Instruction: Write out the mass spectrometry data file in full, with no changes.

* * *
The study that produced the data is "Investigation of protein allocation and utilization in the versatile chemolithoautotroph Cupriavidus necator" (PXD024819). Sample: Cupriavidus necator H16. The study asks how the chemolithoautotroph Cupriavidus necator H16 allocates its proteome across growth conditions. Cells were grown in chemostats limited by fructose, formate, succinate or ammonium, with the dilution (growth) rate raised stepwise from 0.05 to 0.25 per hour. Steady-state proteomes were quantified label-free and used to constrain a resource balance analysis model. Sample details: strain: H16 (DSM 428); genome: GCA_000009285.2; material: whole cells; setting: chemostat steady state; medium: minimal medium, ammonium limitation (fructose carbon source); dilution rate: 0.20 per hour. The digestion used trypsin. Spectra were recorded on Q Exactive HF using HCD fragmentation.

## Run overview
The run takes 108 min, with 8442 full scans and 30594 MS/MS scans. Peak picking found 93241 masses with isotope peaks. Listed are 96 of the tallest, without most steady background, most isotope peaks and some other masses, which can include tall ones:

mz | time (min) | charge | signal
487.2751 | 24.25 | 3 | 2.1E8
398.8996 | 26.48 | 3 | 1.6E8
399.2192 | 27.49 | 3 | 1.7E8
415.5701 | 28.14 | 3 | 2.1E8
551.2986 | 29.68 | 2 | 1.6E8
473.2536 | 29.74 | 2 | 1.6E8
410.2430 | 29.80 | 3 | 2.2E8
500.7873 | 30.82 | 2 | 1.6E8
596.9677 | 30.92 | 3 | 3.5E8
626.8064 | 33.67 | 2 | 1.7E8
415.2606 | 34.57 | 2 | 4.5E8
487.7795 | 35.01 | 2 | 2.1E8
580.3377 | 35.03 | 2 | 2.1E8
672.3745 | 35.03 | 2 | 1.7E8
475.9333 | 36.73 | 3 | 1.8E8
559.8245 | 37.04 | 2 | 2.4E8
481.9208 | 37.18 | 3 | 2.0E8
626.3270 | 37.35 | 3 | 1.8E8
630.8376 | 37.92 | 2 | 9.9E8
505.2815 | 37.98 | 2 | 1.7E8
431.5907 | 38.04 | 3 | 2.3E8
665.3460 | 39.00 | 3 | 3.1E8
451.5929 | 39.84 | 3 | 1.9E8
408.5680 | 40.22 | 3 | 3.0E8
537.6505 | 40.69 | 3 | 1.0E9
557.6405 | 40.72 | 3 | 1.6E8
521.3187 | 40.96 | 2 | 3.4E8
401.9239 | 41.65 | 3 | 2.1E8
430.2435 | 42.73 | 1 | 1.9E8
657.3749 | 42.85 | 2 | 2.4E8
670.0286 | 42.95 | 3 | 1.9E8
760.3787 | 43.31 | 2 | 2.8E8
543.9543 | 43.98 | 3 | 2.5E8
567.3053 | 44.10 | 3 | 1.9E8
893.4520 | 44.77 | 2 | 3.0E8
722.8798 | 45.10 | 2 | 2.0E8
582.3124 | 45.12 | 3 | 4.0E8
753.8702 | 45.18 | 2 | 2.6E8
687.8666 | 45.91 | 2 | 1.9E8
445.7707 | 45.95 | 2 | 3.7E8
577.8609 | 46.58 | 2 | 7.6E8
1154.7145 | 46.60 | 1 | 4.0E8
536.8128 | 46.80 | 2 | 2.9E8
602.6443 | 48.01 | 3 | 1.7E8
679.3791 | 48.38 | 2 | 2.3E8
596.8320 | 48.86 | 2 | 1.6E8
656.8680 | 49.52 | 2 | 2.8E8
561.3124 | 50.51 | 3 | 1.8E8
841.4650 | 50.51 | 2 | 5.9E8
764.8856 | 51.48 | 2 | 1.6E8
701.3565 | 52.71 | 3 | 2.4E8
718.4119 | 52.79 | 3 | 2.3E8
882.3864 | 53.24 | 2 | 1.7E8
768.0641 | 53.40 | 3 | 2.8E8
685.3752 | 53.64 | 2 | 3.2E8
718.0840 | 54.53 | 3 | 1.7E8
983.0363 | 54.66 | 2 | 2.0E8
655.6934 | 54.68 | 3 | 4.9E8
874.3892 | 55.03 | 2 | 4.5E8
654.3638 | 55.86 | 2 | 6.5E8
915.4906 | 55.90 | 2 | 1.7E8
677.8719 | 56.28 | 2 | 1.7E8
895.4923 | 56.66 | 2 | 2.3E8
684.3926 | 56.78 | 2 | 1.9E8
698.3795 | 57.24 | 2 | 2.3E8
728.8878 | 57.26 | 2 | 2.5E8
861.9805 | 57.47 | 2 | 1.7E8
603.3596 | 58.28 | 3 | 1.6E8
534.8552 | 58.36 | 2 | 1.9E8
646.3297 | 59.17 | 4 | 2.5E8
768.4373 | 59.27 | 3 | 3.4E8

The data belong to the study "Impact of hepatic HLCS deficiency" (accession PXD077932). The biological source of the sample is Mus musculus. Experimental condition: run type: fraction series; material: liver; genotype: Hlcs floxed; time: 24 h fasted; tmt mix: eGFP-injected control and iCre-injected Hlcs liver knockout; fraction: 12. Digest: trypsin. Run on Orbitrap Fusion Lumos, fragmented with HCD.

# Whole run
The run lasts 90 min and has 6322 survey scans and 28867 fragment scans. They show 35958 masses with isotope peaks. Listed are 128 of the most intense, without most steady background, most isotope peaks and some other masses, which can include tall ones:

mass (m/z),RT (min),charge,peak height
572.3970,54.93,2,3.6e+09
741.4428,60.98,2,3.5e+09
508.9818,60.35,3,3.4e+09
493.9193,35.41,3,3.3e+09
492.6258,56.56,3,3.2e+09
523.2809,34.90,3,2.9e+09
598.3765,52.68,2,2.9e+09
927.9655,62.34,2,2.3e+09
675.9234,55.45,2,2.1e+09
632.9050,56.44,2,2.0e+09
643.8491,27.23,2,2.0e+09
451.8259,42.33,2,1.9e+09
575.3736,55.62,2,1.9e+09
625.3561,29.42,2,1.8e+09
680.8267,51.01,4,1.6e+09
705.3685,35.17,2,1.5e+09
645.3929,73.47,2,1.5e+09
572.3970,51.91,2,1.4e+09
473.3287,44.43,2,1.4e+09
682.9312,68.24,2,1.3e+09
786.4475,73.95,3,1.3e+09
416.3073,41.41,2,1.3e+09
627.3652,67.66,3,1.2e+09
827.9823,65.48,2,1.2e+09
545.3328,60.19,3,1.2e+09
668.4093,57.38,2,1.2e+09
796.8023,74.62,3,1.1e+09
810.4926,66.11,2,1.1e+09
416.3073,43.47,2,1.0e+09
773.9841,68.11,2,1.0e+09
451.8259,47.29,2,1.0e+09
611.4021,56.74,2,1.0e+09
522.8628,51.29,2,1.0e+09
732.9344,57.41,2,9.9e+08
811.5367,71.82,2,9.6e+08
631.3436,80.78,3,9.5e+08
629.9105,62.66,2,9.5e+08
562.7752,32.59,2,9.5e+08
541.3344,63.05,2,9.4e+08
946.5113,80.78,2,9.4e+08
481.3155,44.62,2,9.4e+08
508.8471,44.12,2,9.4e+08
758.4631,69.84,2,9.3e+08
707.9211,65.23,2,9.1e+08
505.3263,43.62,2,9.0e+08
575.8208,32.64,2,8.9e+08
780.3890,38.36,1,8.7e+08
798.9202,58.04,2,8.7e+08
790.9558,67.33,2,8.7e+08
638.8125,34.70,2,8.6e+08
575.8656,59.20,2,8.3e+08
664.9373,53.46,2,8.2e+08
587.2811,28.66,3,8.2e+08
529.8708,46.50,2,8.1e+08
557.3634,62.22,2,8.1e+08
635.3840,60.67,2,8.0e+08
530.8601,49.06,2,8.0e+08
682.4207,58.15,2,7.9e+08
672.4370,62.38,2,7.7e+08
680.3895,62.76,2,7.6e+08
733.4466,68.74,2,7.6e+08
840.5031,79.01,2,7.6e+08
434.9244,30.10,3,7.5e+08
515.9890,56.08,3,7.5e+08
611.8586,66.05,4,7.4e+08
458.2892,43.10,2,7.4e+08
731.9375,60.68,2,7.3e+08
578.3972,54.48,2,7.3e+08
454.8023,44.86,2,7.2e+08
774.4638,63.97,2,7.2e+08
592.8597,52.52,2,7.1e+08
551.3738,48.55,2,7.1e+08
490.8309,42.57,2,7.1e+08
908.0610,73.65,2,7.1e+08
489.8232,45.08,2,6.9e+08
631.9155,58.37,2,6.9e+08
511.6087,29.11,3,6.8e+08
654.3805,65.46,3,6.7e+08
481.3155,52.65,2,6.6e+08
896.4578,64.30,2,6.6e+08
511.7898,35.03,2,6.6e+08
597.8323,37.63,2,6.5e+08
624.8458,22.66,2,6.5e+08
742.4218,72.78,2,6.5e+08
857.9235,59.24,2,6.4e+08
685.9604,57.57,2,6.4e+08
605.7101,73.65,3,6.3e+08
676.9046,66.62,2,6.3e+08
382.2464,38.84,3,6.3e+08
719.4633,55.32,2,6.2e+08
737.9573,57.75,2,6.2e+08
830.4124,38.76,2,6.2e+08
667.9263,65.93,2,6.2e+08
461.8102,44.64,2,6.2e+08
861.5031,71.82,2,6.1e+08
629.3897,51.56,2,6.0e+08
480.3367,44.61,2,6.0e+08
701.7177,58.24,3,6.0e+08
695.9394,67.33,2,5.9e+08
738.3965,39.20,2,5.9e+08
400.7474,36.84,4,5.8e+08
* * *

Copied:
The study that produced the data is "Investigation of protein allocation and utilization in the versatile chemolithoautotroph Cupriavidus necator" (PXD024819). Sample: Cupriavidus necator H16. The study asks how the chemolithoautotroph Cupriavidus necator H16 allocates its proteome across growth conditions. Cells were grown in chemostats limited by fructose, formate, succinate or ammonium, with the dilution (growth) rate raised stepwise from 0.05 to 0.25 per hour. Steady-state proteomes were quantified label-free and used to constrain a resource balance analysis model. Sample details: strain: H16 (DSM 428); genome: GCA_000009285.2; material: whole cells; setting: chemostat steady state; medium: minimal medium, ammonium limitation (fructose carbon source); dilution rate: 0.20 per hour. The digestion used trypsin. Spectra were recorded on Q Exactive HF using HCD fragmentation.

## Run overview
The run takes 108 min, with 8442 full scans and 30594 MS/MS scans. Peak picking found 93241 masses with isotope peaks. Listed are 96 of the tallest, without most steady background, most isotope peaks and some other masses, which can include tall ones:

mz | time (min) | charge | signal
487.2751 | 24.25 | 3 | 2.1E8
398.8996 | 26.48 | 3 | 1.6E8
399.2192 | 27.49 | 3 | 1.7E8
415.5701 | 28.14 | 3 | 2.1E8
551.2986 | 29.68 | 2 | 1.6E8
473.2536 | 29.74 | 2 | 1.6E8
410.2430 | 29.80 | 3 | 2.2E8
500.7873 | 30.82 | 2 | 1.6E8
596.9677 | 30.92 | 3 | 3.5E8
626.8064 | 33.67 | 2 | 1.7E8
415.2606 | 34.57 | 2 | 4.5E8
487.7795 | 35.01 | 2 | 2.1E8
580.3377 | 35.03 | 2 | 2.1E8
672.3745 | 35.03 | 2 | 1.7E8
475.9333 | 36.73 | 3 | 1.8E8
559.8245 | 37.04 | 2 | 2.4E8
481.9208 | 37.18 | 3 | 2.0E8
626.3270 | 37.35 | 3 | 1.8E8
630.8376 | 37.92 | 2 | 9.9E8
505.2815 | 37.98 | 2 | 1.7E8
431.5907 | 38.04 | 3 | 2.3E8
665.3460 | 39.00 | 3 | 3.1E8
451.5929 | 39.84 | 3 | 1.9E8
408.5680 | 40.22 | 3 | 3.0E8
537.6505 | 40.69 | 3 | 1.0E9
557.6405 | 40.72 | 3 | 1.6E8
521.3187 | 40.96 | 2 | 3.4E8
401.9239 | 41.65 | 3 | 2.1E8
430.2435 | 42.73 | 1 | 1.9E8
657.3749 | 42.85 | 2 | 2.4E8
670.0286 | 42.95 | 3 | 1.9E8
760.3787 | 43.31 | 2 | 2.8E8
543.9543 | 43.98 | 3 | 2.5E8
567.3053 | 44.10 | 3 | 1.9E8
893.4520 | 44.77 | 2 | 3.0E8
722.8798 | 45.10 | 2 | 2.0E8
582.3124 | 45.12 | 3 | 4.0E8
753.8702 | 45.18 | 2 | 2.6E8
687.8666 | 45.91 | 2 | 1.9E8
445.7707 | 45.95 | 2 | 3.7E8
577.8609 | 46.58 | 2 | 7.6E8
1154.7145 | 46.60 | 1 | 4.0E8
536.8128 | 46.80 | 2 | 2.9E8
602.6443 | 48.01 | 3 | 1.7E8
679.3791 | 48.38 | 2 | 2.3E8
596.8320 | 48.86 | 2 | 1.6E8
656.8680 | 49.52 | 2 | 2.8E8
561.3124 | 50.51 | 3 | 1.8E8
841.4650 | 50.51 | 2 | 5.9E8
764.8856 | 51.48 | 2 | 1.6E8
701.3565 | 52.71 | 3 | 2.4E8
718.4119 | 52.79 | 3 | 2.3E8
882.3864 | 53.24 | 2 | 1.7E8
768.0641 | 53.40 | 3 | 2.8E8
685.3752 | 53.64 | 2 | 3.2E8
718.0840 | 54.53 | 3 | 1.7E8
983.0363 | 54.66 | 2 | 2.0E8
655.6934 | 54.68 | 3 | 4.9E8
874.3892 | 55.03 | 2 | 4.5E8
654.3638 | 55.86 | 2 | 6.5E8
915.4906 | 55.90 | 2 | 1.7E8
677.8719 | 56.28 | 2 | 1.7E8
895.4923 | 56.66 | 2 | 2.3E8
684.3926 | 56.78 | 2 | 1.9E8
698.3795 | 57.24 | 2 | 2.3E8
728.8878 | 57.26 | 2 | 2.5E8
861.9805 | 57.47 | 2 | 1.7E8
603.3596 | 58.28 | 3 | 1.6E8
534.8552 | 58.36 | 2 | 1.9E8
646.3297 | 59.17 | 4 | 2.5E8
768.4373 | 59.27 | 3 | 3.4E8

The data belong to the study "Impact of hepatic HLCS deficiency" (accession PXD077932). The biological source of the sample is Mus musculus. Experimental condition: run type: fraction series; material: liver; genotype: Hlcs floxed; time: 24 h fasted; tmt mix: eGFP-injected control and iCre-injected Hlcs liver knockout; fraction: 12. Digest: trypsin. Run on Orbitrap Fusion Lumos, fragmented with HCD.

# Whole run
The run lasts 90 min and has 6322 survey scans and 28867 fragment scans. They show 35958 masses with isotope peaks. Listed are 128 of the most intense, without most steady background, most isotope peaks and some other masses, which can include tall ones:

mass (m/z),RT (min),charge,peak height
572.3970,54.93,2,3.6e+09
741.4428,60.98,2,3.5e+09
508.9818,60.35,3,3.4e+09
493.9193,35.41,3,3.3e+09
492.6258,56.56,3,3.2e+09
523.2809,34.90,3,2.9e+09
598.3765,52.68,2,2.9e+09
927.9655,62.34,2,2.3e+09
675.9234,55.45,2,2.1e+09
632.9050,56.44,2,2.0e+09
643.8491,27.23,2,2.0e+09
451.8259,42.33,2,1.9e+09
575.3736,55.62,2,1.9e+09
625.3561,29.42,2,1.8e+09
680.8267,51.01,4,1.6e+09
705.3685,35.17,2,1.5e+09
645.3929,73.47,2,1.5e+09
572.3970,51.91,2,1.4e+09
473.3287,44.43,2,1.4e+09
682.9312,68.24,2,1.3e+09
786.4475,73.95,3,1.3e+09
416.3073,41.41,2,1.3e+09
627.3652,67.66,3,1.2e+09
827.9823,65.48,2,1.2e+09
545.3328,60.19,3,1.2e+09
668.4093,57.38,2,1.2e+09
796.8023,74.62,3,1.1e+09
810.4926,66.11,2,1.1e+09
416.3073,43.47,2,1.0e+09
773.9841,68.11,2,1.0e+09
451.8259,47.29,2,1.0e+09
611.4021,56.74,2,1.0e+09
522.8628,51.29,2,1.0e+09
732.9344,57.41,2,9.9e+08
811.5367,71.82,2,9.6e+08
631.3436,80.78,3,9.5e+08
629.9105,62.66,2,9.5e+08
562.7752,32.59,2,9.5e+08
541.3344,63.05,2,9.4e+08
946.5113,80.78,2,9.4e+08
481.3155,44.62,2,9.4e+08
508.8471,44.12,2,9.4e+08
758.4631,69.84,2,9.3e+08
707.9211,65.23,2,9.1e+08
505.3263,43.62,2,9.0e+08
575.8208,32.64,2,8.9e+08
780.3890,38.36,1,8.7e+08
798.9202,58.04,2,8.7e+08
790.9558,67.33,2,8.7e+08
638.8125,34.70,2,8.6e+08
575.8656,59.20,2,8.3e+08
664.9373,53.46,2,8.2e+08
587.2811,28.66,3,8.2e+08
529.8708,46.50,2,8.1e+08
557.3634,62.22,2,8.1e+08
635.3840,60.67,2,8.0e+08
530.8601,49.06,2,8.0e+08
682.4207,58.15,2,7.9e+08
672.4370,62.38,2,7.7e+08
680.3895,62.76,2,7.6e+08
733.4466,68.74,2,7.6e+08
840.5031,79.01,2,7.6e+08
434.9244,30.10,3,7.5e+08
515.9890,56.08,3,7.5e+08
611.8586,66.05,4,7.4e+08
458.2892,43.10,2,7.4e+08
731.9375,60.68,2,7.3e+08
578.3972,54.48,2,7.3e+08
454.8023,44.86,2,7.2e+08
774.4638,63.97,2,7.2e+08
592.8597,52.52,2,7.1e+08
551.3738,48.55,2,7.1e+08
490.8309,42.57,2,7.1e+08
908.0610,73.65,2,7.1e+08
489.8232,45.08,2,6.9e+08
631.9155,58.37,2,6.9e+08
511.6087,29.11,3,6.8e+08
654.3805,65.46,3,6.7e+08
481.3155,52.65,2,6.6e+08
896.4578,64.30,2,6.6e+08
511.7898,35.03,2,6.6e+08
597.8323,37.63,2,6.5e+08
624.8458,22.66,2,6.5e+08
742.4218,72.78,2,6.5e+08
857.9235,59.24,2,6.4e+08
685.9604,57.57,2,6.4e+08
605.7101,73.65,3,6.3e+08
676.9046,66.62,2,6.3e+08
382.2464,38.84,3,6.3e+08
719.4633,55.32,2,6.2e+08
737.9573,57.75,2,6.2e+08
830.4124,38.76,2,6.2e+08
667.9263,65.93,2,6.2e+08
461.8102,44.64,2,6.2e+08
861.5031,71.82,2,6.1e+08
629.3897,51.56,2,6.0e+08
480.3367,44.61,2,6.0e+08
701.7177,58.24,3,6.0e+08
695.9394,67.33,2,5.9e+08
738.3965,39.20,2,5.9e+08
400.7474,36.84,4,5.8e+08